GSN: What are your thoughts about the relatively new idea of cocktail flights and food pairings? Obviously, it can be a huge hassle when you’re in the weeds, but in a slower atmosphere, do you feel that these are of value to either the bartender or the guest?

JM: Absolutely.  Pairings and flights- which I’ve been doing ever since I started working in restaurants in New York in 2002- reinforce the cocktail’s rightful place within the culinary arts.  I’m doing a pairing dinner in Boulder, CO at Frasca on March 26th.  If a guest asks for one or the chef is motivated to feature cocktails as part of their tasting menu, it provides a great opportunity for the bartender to showcase their creativity.

GSN: How do you feel about the distilling industry explosion here in the U.S.? Some would say that having too many choices leaves the consumer overwhelmed and asking for a brand or cocktail that they are already quite familiar with as opposed to experimenting with something new.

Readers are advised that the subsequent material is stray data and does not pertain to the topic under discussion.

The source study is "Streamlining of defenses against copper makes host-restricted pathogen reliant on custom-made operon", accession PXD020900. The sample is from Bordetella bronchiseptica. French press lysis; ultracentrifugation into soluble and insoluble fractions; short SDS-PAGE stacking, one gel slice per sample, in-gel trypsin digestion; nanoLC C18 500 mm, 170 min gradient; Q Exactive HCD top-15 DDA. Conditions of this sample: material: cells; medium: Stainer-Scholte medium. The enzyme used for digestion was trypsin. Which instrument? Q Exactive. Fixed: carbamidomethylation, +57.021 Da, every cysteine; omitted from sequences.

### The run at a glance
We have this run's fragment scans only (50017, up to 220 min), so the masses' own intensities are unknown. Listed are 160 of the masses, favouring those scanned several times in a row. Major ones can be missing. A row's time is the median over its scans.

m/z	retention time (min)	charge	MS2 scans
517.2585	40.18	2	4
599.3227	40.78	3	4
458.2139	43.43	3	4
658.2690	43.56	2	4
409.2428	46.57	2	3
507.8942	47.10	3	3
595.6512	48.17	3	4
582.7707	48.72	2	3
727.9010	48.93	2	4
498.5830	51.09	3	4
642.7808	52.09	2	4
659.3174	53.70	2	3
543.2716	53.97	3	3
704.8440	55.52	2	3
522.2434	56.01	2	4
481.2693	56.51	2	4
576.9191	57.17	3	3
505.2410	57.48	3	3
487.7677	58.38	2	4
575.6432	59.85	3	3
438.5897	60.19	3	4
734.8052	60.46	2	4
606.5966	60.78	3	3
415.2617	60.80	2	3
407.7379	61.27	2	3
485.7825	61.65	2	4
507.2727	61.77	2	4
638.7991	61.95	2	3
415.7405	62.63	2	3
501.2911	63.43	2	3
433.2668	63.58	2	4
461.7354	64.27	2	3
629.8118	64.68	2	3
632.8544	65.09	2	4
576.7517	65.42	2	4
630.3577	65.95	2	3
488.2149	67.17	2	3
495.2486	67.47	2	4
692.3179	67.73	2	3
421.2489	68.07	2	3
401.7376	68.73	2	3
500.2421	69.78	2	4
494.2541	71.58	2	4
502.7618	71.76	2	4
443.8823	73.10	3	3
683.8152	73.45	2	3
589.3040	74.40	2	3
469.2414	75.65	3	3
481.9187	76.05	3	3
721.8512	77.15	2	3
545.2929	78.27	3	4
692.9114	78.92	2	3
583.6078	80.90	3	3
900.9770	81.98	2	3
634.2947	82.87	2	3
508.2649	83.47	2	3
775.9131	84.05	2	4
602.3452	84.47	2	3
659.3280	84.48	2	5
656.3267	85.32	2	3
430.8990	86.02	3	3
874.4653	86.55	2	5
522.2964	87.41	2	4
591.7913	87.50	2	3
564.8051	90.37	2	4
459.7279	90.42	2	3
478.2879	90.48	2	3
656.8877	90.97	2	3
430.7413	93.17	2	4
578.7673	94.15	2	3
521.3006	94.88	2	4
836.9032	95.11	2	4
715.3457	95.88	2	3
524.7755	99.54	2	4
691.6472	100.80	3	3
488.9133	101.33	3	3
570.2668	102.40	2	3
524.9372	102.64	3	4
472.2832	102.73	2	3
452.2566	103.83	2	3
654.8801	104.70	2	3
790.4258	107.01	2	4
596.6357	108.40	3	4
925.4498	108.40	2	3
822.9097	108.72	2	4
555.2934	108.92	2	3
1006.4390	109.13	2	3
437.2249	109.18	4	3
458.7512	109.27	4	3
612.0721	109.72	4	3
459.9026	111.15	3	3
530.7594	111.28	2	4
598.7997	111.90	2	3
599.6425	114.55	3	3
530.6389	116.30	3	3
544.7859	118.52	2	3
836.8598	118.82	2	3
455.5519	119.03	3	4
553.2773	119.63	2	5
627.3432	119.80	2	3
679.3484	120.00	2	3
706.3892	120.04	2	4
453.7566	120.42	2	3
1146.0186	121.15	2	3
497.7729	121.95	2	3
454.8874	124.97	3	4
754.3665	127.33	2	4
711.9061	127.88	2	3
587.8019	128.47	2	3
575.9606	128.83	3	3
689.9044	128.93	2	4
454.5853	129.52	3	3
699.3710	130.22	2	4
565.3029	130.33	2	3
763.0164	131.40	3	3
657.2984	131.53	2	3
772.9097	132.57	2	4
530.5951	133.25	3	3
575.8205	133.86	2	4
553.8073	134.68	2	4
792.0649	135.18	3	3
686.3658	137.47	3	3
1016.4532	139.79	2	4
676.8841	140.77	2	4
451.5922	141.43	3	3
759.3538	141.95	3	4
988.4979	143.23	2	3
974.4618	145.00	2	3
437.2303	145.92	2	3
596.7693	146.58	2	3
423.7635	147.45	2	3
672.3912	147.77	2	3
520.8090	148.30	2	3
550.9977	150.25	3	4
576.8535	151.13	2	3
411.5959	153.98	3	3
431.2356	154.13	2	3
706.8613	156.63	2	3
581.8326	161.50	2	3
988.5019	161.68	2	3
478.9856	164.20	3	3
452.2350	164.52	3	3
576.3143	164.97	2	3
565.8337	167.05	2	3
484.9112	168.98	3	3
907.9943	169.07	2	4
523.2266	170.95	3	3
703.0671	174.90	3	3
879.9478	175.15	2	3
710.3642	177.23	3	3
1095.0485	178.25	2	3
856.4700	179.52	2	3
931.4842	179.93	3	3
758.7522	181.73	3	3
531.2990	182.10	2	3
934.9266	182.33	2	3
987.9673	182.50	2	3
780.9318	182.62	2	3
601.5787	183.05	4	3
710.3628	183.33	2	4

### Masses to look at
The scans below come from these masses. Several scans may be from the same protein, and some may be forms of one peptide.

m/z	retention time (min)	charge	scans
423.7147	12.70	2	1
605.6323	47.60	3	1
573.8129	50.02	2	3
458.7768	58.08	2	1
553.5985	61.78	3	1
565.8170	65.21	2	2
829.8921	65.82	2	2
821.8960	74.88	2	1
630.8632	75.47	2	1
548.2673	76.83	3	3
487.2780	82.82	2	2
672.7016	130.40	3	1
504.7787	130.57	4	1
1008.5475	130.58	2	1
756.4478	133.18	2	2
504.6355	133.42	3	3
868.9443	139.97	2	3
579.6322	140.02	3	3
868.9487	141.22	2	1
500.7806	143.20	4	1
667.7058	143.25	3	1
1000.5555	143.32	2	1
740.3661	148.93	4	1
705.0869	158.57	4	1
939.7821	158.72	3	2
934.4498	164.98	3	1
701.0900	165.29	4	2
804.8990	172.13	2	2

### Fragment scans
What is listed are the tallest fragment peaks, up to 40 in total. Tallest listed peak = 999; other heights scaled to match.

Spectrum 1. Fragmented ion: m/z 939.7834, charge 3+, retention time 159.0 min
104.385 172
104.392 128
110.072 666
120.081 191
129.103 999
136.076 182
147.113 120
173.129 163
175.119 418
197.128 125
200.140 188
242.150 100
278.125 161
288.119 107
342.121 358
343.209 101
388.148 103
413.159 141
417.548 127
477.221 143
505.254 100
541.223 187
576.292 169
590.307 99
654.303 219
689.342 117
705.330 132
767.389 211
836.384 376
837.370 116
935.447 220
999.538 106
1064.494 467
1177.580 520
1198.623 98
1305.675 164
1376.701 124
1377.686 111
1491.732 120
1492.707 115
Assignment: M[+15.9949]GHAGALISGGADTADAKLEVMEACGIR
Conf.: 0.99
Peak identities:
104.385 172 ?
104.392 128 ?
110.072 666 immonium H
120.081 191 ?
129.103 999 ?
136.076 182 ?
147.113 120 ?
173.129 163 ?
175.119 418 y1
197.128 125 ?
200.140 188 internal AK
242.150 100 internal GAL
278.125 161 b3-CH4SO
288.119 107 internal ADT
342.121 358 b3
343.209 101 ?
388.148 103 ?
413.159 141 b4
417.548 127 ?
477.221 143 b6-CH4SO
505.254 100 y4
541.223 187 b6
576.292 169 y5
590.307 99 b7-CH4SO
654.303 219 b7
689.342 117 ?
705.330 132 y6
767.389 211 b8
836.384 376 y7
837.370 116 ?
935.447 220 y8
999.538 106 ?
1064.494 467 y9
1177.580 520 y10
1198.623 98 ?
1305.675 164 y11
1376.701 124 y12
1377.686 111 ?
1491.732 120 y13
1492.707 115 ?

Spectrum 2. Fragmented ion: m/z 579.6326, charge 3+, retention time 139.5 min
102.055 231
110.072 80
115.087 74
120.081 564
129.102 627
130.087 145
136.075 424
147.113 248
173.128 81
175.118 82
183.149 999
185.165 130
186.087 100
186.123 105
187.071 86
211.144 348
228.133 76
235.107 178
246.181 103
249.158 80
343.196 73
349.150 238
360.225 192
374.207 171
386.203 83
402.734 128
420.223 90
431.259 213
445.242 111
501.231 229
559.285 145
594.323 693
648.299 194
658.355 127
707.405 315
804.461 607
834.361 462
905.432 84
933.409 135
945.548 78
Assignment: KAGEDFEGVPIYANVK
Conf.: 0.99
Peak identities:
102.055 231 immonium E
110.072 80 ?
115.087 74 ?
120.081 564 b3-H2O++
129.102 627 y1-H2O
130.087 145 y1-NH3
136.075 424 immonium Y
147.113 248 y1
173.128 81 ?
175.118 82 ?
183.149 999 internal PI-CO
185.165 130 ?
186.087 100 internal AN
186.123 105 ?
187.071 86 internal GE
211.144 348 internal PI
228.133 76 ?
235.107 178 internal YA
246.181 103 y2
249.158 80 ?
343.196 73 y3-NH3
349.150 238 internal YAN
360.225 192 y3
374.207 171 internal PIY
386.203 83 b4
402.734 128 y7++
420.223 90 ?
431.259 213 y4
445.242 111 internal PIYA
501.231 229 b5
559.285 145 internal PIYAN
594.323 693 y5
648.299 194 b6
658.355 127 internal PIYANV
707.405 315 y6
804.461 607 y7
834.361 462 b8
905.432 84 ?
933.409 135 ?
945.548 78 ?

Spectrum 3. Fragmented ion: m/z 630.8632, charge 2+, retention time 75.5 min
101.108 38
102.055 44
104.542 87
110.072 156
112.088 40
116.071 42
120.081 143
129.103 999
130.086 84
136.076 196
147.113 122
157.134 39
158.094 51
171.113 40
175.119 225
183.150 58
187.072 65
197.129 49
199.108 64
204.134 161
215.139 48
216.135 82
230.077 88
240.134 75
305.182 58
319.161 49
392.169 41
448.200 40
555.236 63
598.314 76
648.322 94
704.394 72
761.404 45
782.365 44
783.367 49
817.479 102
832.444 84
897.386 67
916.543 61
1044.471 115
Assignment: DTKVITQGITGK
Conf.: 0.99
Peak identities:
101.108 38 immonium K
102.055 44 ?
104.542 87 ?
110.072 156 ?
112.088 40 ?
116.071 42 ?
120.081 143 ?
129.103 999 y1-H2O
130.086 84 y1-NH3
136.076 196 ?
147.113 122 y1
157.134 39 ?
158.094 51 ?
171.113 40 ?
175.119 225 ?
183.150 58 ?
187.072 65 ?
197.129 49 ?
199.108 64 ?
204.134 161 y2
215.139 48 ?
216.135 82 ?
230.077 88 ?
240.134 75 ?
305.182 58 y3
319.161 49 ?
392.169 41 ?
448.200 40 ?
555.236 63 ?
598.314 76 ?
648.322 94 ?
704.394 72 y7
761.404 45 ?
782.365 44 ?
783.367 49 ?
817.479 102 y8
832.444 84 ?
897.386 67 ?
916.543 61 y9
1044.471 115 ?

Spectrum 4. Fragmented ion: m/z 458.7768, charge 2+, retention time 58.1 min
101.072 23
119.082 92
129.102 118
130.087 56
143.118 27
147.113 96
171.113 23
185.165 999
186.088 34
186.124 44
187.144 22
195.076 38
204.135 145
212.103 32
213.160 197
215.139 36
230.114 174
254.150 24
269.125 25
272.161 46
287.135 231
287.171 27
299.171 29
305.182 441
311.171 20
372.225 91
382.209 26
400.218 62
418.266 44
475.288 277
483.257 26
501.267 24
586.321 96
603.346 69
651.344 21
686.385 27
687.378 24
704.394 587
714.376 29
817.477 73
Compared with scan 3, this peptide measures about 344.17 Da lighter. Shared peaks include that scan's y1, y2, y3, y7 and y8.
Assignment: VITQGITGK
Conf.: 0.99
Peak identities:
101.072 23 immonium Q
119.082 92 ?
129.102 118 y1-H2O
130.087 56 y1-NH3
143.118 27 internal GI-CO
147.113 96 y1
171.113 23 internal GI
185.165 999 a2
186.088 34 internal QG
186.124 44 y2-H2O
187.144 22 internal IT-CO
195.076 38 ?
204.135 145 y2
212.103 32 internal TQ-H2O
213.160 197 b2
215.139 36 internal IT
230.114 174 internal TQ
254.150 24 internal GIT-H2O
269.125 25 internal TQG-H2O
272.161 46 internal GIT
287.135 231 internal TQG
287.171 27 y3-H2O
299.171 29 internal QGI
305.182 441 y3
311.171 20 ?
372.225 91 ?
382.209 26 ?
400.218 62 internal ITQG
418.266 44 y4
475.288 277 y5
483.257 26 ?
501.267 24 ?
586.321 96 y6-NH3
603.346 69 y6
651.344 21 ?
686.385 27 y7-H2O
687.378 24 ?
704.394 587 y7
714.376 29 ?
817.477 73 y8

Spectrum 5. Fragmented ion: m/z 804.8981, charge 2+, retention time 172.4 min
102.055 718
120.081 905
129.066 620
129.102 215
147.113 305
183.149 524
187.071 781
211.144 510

JM: The cream will rise to the top.  It’s a bit overwhelming right now, as you want to support local craft distilling, but the quality isn’t there yet for most producers.  It takes time, and most small business owners don’t have the capital to compete with big brands.

GSN: For the bartender who works either for a venue where the owner will only carry a limited number of products, or if they work in a highly regulated state where distribution or availability is limited, how do you suggest they manage to create an interesting cocktail program?

Prairie School

JM: Beauty- or “interesting” for this question- is in the eye of the beholder.  We stock a limited selection of products at Prairie School and PDT because focus matters to me.  Whether your back bar and spirits selection is big or small, it should be curated and relate to the chef’s cuisine or the bar’s cocktail focus.

GSN: Have you ever found that some cocktails you’ve created and thought were sure-fire winners, just didn’t resonate with the guests despite being appealingly described on a menu? If so, what were they? Also, please share a few of your favorite cocktail recipes that you’ve created, and a few that others have made and are on your short list.’